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President Bush signed a wartime defense supplemental bill Wednesday that raises military Family Separation Allowance by $150 a month and Imminent Danger Pay by $75 a month, retroactive to Oct. 1, 2002.

Almost 200,000 servicemembers drawing Family Separation Allowance will see the pay jump from $100 a month to $250. Anyone eligible for FSA back through October will receive back pay as soon as military finance centers can implement the change.

At least 250,000 military personnel draw Imminent Danger Pay of $150 a month. That will rise, by 50 percent, to $225, and again the increase will be retroactive to October.

These increases constitute a kind of $800 million “thank you” to servicemembers from a grateful Congress. Rather than limit their gratitude to the warriors who drove Saddam Hussein from power, however, Congress raised the pay of any member assigned to a dangerous area overseas or forced to live away from family longer than 30 days at a stretch.

Many of the eligible will include attendees at stateside service schools, on temporary duty assignments or deployed aboard ship or with aircraft squadrons, regardless of theater.

For that reason, the Senate designed the special pay increases to expire Sept. 30, 2003, unless the Hill’s armed services committees, which will have more time to study the cost and logic of these changes, agree to make them permanent when they work to shape the fiscal 2004 defense authorization bill later this year.

Sen. Ted Stevens, R-Alaska, chairman of the Senate Appropriations Committee, introduced the special pays amendment as part of the $79 billion wartime supplemental bill. He did so in part to head off more costly proposals from colleagues anxious to show their support for the war.

“It’s a compromise position,” said a Capitol Hill source who described Stevens as nervous about the cost. “He didn’t want this to turn into a bidding war of who could do more for the troops.”

Stevens had warned colleagues against making the changes permanent in their rush to pass an emergency supplemental. New pay initiatives are under the jurisdiction of the armed services committees. Also the special pay initiatives could add hundreds of millions of dollars to future defense budgets, money the services might prefer to spend on other purposes.

“This is a large increase in costs for personnel and I fully support that,” Stevens said. If only this were a nation of billionaires, he added, “we could pay our military what they really deserve for being overseas, what they really deserve for their families when one or both parents are overseas.”

The House wartime supplemental made no mention of special pay increases but House members embraced the Senate plan when a conference committee met April 12 to work out bill differences. Defense officials suggested an alternative to raising FSA and IDP, arguing that most recipients will not have served in Iraq. Congress instead could raise Hostile Fire Pay, a more specific form of danger pay, which would end with hostilities. FSA, by contrast, will be paid at the higher rate whether or not there’s a war, and IDP is paid in many areas besides Iraq and Kuwait, including Bosnia and Kosovo.

In the end, Congress added $4 billion to the $74.7 billion emergency supplemental sought by President Bush. Twenty percent of that added cost can be traced to special pay raises.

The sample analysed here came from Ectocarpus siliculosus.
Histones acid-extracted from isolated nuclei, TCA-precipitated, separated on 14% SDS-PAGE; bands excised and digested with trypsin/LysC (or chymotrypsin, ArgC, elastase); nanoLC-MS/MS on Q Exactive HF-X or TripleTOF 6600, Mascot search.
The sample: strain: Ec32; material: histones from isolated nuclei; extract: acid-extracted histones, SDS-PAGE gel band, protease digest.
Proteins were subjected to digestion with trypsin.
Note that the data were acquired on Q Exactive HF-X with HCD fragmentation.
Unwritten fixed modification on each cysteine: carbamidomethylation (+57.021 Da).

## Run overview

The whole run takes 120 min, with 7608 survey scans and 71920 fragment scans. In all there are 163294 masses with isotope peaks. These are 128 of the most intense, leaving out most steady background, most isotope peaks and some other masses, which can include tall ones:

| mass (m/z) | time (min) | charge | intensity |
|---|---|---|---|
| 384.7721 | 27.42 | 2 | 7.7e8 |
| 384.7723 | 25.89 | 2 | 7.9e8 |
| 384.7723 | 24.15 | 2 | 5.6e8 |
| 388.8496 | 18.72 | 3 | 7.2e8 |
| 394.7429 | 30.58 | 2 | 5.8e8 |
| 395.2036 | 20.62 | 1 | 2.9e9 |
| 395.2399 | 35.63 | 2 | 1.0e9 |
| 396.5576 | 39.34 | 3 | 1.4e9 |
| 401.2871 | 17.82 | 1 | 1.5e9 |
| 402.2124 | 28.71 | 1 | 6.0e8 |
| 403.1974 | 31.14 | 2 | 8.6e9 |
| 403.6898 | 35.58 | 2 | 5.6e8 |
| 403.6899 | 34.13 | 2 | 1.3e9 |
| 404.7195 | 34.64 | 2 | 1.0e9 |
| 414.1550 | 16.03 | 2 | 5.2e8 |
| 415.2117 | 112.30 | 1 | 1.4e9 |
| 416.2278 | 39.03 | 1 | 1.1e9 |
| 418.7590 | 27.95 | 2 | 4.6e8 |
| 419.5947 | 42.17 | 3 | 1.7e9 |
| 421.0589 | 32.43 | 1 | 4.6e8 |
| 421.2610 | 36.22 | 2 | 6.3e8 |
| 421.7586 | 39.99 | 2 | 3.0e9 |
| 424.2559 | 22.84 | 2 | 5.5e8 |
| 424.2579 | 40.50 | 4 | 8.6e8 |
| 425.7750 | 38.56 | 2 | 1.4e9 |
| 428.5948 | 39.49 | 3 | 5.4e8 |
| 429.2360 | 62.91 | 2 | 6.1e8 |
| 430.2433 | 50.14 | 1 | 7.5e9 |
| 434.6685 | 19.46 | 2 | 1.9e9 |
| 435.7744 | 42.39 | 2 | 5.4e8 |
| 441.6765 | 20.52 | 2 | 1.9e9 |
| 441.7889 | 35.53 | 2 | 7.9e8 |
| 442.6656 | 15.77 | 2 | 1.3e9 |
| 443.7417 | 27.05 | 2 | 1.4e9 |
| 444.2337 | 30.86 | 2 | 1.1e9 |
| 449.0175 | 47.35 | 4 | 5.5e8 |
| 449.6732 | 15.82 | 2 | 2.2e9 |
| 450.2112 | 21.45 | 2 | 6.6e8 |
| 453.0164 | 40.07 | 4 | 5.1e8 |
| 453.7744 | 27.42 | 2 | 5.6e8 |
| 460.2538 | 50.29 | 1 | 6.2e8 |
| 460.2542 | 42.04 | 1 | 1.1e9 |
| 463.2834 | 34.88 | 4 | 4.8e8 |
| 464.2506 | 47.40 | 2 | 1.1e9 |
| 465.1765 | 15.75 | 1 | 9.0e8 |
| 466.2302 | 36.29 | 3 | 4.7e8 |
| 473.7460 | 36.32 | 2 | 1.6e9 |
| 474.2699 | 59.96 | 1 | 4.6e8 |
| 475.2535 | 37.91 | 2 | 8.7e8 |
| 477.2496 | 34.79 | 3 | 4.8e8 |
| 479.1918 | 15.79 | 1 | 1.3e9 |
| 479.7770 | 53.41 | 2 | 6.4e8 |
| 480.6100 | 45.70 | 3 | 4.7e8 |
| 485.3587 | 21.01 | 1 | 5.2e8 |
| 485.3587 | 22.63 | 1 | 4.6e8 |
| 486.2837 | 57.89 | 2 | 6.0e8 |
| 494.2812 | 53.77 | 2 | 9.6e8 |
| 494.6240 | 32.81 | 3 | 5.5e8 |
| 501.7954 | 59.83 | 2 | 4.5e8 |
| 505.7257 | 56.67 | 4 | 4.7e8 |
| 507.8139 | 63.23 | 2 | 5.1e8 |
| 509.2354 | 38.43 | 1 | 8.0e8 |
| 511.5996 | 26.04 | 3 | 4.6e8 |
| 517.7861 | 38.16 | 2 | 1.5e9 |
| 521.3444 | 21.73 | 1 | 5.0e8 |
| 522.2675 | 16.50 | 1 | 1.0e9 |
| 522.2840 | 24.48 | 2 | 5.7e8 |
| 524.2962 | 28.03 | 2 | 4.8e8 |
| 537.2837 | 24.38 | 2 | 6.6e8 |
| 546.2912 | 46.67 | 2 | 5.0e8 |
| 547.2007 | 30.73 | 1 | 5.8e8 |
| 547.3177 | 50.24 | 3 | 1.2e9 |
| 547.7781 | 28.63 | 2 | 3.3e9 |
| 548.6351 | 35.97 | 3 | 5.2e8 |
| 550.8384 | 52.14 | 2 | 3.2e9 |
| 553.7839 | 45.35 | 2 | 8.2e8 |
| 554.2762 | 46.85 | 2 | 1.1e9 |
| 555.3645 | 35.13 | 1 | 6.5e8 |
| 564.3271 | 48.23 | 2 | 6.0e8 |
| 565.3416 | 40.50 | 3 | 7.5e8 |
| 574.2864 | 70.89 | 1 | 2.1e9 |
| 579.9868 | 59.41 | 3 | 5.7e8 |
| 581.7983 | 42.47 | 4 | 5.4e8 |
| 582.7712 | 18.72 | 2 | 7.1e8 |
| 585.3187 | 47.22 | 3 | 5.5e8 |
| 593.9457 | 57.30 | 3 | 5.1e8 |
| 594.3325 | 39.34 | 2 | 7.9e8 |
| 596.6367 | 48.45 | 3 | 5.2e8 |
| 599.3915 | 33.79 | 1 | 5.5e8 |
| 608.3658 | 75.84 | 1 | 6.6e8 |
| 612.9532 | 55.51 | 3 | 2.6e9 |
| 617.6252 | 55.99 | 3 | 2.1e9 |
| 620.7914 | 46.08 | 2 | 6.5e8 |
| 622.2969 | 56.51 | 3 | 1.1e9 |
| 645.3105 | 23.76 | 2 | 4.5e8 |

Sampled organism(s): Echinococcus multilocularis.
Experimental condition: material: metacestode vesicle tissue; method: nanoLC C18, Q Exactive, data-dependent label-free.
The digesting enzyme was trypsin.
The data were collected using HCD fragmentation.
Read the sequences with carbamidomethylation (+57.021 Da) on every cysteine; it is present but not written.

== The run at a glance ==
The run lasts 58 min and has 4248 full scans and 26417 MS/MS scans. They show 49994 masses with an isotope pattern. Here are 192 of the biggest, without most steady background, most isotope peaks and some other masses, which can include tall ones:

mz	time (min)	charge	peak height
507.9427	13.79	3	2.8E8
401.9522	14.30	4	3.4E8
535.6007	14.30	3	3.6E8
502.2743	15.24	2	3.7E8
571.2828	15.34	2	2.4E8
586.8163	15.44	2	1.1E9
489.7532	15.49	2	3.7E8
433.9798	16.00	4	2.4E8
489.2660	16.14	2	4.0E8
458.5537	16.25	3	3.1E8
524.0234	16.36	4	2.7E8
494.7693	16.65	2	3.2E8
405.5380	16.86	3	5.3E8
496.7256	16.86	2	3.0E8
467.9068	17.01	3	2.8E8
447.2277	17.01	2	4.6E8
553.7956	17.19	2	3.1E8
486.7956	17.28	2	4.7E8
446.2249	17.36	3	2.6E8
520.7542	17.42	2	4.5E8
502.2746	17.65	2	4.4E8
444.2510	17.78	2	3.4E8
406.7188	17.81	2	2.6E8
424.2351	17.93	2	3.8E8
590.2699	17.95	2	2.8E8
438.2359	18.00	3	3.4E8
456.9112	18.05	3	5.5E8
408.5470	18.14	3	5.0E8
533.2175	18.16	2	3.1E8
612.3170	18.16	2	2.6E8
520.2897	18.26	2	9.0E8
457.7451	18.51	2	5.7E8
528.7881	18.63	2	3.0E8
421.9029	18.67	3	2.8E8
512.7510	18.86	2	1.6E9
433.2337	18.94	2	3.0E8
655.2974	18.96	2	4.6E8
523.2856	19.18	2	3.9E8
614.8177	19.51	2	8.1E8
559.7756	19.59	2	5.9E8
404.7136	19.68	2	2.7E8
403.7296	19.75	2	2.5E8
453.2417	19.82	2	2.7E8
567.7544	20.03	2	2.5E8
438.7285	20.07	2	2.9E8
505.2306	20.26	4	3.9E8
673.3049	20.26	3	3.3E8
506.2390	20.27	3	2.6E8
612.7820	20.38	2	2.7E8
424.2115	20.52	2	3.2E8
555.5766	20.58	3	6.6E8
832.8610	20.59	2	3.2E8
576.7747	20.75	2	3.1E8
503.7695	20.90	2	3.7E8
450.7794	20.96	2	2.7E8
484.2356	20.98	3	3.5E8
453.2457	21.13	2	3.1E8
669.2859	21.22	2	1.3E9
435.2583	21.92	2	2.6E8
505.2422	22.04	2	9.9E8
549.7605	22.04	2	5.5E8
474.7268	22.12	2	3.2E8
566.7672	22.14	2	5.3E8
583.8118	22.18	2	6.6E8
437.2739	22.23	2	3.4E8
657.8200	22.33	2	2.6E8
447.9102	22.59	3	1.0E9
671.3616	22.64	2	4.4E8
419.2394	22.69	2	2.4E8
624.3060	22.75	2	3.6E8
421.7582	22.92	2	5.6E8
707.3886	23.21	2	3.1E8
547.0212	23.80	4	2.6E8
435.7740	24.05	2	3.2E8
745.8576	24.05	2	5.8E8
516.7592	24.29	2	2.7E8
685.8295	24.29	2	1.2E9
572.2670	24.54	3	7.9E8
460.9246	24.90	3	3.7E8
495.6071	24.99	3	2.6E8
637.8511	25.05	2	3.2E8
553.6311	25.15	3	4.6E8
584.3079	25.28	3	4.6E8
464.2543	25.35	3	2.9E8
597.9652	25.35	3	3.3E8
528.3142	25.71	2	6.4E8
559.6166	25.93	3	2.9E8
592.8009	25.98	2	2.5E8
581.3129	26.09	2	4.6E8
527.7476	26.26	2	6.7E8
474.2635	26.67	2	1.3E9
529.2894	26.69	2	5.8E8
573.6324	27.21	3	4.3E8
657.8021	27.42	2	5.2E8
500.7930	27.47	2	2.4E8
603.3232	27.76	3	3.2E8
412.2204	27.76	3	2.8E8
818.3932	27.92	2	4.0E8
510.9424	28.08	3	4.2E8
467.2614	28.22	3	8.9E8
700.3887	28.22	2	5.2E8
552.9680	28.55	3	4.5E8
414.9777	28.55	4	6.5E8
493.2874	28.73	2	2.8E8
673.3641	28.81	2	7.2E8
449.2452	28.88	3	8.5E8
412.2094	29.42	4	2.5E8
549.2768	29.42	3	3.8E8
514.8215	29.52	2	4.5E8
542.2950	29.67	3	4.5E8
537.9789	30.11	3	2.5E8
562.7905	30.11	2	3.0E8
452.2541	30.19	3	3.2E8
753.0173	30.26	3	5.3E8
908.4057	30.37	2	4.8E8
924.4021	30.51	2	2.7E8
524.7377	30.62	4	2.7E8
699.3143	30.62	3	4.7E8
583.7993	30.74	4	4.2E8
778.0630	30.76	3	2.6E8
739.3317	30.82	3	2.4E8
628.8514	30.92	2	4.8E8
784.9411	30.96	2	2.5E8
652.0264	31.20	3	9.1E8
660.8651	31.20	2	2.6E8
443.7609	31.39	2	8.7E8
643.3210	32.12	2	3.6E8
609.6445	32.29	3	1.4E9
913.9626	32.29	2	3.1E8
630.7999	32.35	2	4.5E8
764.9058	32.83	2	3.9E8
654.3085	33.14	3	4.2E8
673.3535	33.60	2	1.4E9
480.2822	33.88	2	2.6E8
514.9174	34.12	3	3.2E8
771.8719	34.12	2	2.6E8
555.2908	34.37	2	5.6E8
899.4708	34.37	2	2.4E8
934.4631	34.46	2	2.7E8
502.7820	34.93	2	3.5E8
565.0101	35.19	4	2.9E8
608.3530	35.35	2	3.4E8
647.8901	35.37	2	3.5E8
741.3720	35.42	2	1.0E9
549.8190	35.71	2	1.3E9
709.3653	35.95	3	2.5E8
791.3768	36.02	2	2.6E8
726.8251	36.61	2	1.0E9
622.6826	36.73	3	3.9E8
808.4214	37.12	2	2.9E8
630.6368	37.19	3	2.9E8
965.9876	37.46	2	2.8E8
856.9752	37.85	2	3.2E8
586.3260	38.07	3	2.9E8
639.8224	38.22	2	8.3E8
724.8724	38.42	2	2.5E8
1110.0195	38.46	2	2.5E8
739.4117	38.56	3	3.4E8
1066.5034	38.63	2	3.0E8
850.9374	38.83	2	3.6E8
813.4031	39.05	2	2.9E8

The supplemental also broadens in two ways service authority to assist servicemembers who become ill or injured in the war in Iraq and in Afghanistan.

The first allows the services to buy for ill or injured returnees up to $250 in clothing, either because civilian attire is needed to return home on commercial aircraft or because uniforms were destroyed in combat or during medical treatment. The $250 is a procurement cap, not an allowance.

A second clarifying provision allows payment of travel allowances to family members who visit loved ones hospitalized for wounds or illness suffered in the war. Payment of family travel allowances had been based on a medical determination that such visits would improve a patient’s health. Now, said a Senate source, “it’s more of a morale and quality-of-life decision.”

Both clarifying provisions apply to members in support of Operations Noble Eagle, Enduring Freedom or Iraqi Freedom.

Concurrent receipt update

House-Senate conferees on the 2004 budget resolution have rejected a Senate plan to phase out the ban on concurrent receipt of both military retired pay and disability compensation for the most seriously disabled retirees.

Struck from the budget blueprint was an amendment from Sen. Harry Reid, D-Nev., to end over five years the ban on concurrent receipt for retirees with disabilities rated 60 percent or higher. Reid hoped to cover the cost of more than $12 billion over 10 years using some of the $300 billion in tax savings sliced from Bush's economic stimulus package.

The administration still threatens to veto any concurrent receipt initiative. Many lawmakers also seem to agree that Congress should give the administration time to implement the new Combat Related Special Compensation before deciding what more to do on this issue.

CRSC regulations will be published this month and applications distributed soon to military retirees through retiree newsletters. CRSC will be the equivalent of full concurrent receipt for roughly 35,000 retirees, those with disabilities for which they received the Purple Heart and those with disabilities rated 60 percent or higher that can be tied to combat, combat training, hazardous duty or “instrumentalities of war.”

E-mail Tom Philpott at:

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